Previously, Bald Eagles seen at Salter Grove have been rare and solitary. It was therefore a great surprise to see five of them around North Cove the morning of December 15, 2021.
During 90 minutes of observations from the causeway the eagles were mostly at rest, enjoying the sunshine on the large rocks and breakwater near Marsh Island, or roosting in two very tall tree crowns above houses on the western shore. They must have dined well recently because none of the eagles bothered to steal fish from gulls busily feeding nearby. Despite their majestic bearing, Bald Eagles are well-known kleptoparasites!
Based on their plumage, two of the five eagles appeared to be first-year birds (dark beak, eyes and body), two were second-year birds (lightening beak and eyes, grayish head, and a dark body mottled with white), and the fifth eagle was a third-year bird (yellow beak and eyes, and lighter head). None of the five had the emblematic adult plumage of a brilliant white head and tail, which takes at least five years to develop.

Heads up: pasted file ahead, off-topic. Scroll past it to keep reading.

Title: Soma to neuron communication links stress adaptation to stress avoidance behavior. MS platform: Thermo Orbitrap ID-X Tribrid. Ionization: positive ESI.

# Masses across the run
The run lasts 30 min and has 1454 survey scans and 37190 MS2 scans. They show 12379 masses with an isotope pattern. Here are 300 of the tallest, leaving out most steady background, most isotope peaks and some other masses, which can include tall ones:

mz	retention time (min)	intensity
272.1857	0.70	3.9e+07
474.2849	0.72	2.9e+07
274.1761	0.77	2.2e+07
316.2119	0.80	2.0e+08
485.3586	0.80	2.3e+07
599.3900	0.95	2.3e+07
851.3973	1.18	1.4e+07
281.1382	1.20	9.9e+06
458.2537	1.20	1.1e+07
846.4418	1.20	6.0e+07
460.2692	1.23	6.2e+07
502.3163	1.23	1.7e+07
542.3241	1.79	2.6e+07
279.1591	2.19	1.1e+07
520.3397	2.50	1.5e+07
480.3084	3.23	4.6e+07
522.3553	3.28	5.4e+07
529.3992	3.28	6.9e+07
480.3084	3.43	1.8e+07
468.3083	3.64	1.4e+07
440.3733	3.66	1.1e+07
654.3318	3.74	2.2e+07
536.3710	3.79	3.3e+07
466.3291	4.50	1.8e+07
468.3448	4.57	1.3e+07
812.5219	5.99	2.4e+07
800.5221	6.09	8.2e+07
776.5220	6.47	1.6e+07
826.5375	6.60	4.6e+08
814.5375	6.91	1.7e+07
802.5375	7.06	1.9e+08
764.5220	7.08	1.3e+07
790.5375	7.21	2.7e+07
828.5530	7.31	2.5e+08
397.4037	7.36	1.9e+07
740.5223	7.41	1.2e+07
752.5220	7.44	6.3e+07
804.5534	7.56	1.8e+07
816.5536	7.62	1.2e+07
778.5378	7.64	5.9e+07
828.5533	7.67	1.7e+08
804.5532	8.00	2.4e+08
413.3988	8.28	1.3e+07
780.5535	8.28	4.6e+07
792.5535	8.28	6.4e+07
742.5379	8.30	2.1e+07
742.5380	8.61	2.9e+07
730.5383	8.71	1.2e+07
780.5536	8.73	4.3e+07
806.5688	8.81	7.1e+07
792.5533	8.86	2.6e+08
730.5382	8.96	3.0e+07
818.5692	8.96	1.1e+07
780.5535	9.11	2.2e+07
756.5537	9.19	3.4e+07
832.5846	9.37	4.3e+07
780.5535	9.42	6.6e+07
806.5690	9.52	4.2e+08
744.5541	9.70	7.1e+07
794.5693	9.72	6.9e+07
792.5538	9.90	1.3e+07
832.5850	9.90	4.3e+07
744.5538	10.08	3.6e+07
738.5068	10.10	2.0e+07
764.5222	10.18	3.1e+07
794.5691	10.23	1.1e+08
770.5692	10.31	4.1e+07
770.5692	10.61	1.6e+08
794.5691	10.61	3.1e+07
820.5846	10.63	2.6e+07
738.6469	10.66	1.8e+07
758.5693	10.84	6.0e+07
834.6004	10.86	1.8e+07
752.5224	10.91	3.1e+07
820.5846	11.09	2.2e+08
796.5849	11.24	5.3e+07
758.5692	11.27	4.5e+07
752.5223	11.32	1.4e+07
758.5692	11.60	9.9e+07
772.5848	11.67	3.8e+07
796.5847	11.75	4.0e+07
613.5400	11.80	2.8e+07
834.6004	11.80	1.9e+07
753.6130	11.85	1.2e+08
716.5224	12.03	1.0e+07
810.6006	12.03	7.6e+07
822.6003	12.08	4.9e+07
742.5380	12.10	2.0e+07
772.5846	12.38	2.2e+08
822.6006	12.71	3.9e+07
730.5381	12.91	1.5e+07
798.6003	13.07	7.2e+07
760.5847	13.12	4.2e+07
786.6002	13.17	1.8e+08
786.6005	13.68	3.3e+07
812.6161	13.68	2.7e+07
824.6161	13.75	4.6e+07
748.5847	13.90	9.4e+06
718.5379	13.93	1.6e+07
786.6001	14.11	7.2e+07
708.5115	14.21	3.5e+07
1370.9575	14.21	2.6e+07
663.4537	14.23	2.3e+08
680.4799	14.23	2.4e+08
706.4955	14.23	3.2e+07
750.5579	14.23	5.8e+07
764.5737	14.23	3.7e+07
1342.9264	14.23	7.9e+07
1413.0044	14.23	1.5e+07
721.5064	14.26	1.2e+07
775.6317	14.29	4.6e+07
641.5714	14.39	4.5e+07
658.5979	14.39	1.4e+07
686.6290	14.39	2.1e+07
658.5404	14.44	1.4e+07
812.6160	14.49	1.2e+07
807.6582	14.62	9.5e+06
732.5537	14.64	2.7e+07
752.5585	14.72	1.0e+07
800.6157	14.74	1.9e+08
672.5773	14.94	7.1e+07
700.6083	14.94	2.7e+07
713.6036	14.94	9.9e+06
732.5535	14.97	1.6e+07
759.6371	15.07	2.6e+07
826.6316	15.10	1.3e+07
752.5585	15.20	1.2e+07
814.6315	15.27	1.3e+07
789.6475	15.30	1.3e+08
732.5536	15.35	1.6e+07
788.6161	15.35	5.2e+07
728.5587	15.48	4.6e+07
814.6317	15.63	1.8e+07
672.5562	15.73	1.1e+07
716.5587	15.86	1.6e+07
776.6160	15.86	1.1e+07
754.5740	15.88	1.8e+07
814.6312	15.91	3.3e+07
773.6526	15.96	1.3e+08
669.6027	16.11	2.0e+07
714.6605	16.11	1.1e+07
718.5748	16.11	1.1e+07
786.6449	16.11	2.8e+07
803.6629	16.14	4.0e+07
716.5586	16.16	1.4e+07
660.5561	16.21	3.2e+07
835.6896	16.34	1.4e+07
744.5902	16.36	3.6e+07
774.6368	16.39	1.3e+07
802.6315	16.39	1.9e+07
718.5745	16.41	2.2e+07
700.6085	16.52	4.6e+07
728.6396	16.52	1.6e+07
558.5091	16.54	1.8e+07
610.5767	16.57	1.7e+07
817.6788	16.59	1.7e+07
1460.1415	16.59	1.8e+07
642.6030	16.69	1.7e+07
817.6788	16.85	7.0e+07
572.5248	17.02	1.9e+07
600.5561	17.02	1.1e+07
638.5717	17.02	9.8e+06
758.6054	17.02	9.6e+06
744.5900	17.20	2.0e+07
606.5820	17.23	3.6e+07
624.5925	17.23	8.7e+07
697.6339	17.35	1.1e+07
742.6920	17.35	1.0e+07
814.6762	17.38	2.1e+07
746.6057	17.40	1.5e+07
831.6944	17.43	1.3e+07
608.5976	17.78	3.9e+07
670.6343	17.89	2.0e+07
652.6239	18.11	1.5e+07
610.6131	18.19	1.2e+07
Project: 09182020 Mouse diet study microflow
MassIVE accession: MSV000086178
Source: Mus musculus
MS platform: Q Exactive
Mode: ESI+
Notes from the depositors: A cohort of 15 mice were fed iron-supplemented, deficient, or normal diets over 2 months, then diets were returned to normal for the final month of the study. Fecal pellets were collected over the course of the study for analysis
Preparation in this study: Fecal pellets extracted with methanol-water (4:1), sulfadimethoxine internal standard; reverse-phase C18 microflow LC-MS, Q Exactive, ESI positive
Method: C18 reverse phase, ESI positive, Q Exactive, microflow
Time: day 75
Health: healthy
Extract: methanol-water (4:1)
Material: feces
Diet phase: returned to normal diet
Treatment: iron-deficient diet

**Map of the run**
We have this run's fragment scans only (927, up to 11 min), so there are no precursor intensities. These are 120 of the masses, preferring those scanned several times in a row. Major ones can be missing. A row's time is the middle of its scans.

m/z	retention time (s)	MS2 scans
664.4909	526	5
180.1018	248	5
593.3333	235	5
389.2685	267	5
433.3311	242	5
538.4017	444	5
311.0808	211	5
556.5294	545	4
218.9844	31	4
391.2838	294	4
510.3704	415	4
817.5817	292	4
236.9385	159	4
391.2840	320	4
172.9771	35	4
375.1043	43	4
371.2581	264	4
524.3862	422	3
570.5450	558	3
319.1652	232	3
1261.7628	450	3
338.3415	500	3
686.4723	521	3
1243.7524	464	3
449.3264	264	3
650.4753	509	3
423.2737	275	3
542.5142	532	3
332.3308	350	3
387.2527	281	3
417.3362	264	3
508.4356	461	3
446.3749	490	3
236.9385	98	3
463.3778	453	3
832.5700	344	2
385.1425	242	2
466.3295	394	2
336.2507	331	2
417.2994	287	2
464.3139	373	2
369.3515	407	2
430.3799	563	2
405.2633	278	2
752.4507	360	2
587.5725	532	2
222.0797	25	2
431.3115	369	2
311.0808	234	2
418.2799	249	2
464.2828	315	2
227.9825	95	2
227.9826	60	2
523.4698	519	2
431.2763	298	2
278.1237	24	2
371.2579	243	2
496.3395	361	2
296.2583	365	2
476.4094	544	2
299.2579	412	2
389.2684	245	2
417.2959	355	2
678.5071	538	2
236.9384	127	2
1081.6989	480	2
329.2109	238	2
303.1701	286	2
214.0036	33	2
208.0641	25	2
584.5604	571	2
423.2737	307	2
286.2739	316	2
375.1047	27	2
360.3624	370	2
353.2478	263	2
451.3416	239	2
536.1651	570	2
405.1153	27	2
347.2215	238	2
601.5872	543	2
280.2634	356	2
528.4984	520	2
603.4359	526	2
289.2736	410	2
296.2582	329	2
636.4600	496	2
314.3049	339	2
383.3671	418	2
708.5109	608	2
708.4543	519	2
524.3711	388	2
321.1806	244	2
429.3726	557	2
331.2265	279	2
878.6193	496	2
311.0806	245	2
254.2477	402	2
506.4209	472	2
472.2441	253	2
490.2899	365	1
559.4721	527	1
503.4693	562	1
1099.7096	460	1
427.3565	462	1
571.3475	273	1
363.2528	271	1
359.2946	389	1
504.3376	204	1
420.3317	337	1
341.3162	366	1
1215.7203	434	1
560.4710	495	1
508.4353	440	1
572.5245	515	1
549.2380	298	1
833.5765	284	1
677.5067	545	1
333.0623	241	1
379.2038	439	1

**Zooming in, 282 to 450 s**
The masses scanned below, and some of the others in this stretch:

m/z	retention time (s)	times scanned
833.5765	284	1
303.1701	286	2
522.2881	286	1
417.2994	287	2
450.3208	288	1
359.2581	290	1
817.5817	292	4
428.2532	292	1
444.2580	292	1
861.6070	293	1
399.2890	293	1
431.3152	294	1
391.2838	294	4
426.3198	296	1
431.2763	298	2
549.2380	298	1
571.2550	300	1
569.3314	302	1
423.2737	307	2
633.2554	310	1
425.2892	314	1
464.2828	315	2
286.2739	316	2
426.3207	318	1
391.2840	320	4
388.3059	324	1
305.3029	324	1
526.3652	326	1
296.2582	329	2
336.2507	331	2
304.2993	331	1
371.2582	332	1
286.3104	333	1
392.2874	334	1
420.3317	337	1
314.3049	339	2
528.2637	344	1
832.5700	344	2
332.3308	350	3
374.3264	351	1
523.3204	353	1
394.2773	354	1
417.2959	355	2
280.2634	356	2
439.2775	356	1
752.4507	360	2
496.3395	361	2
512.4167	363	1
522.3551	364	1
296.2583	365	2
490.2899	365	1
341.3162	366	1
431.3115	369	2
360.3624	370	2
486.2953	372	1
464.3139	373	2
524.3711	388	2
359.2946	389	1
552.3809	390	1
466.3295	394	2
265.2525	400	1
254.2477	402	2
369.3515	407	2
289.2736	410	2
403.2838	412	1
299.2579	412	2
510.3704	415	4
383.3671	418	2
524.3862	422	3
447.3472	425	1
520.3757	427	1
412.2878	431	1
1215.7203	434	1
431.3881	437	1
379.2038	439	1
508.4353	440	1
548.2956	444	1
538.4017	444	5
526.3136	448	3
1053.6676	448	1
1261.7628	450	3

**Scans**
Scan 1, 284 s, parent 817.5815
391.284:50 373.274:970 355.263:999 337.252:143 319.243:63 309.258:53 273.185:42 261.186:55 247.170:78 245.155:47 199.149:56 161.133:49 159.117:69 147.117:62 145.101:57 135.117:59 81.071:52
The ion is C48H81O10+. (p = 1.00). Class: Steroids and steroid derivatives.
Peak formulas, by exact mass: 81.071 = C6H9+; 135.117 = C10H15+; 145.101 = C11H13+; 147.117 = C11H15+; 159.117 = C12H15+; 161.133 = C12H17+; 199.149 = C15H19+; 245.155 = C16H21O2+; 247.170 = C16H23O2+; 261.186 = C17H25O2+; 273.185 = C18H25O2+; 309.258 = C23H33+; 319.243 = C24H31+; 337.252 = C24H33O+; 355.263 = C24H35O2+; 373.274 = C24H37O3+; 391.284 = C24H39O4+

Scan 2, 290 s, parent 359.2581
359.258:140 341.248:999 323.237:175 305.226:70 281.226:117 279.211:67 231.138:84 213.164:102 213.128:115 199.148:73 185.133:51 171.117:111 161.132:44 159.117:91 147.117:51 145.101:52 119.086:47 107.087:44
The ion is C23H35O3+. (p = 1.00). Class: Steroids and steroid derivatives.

Eagle families ordinarily disband as soon as the young are able to feed on their own, and members migrate separately to suitable wintering grounds. An ideal site would include very tall trees for roosting and a large expanse of open water with plentiful fish or other prey like small waterfowl and mammals. Studies at communal roosts along rivers in California, Oregon, and Minnesota reported maximum counts approaching 500 Bald Eagles!
Whether the group of five eagles will stay in the park through the winter remains to be seen, but it was certainly an ornithological treat of the year for FoSG volunteers Carolyn Hardie, John Hegnauer, Jason Major, and Marina Wong.
Photos by Jason Major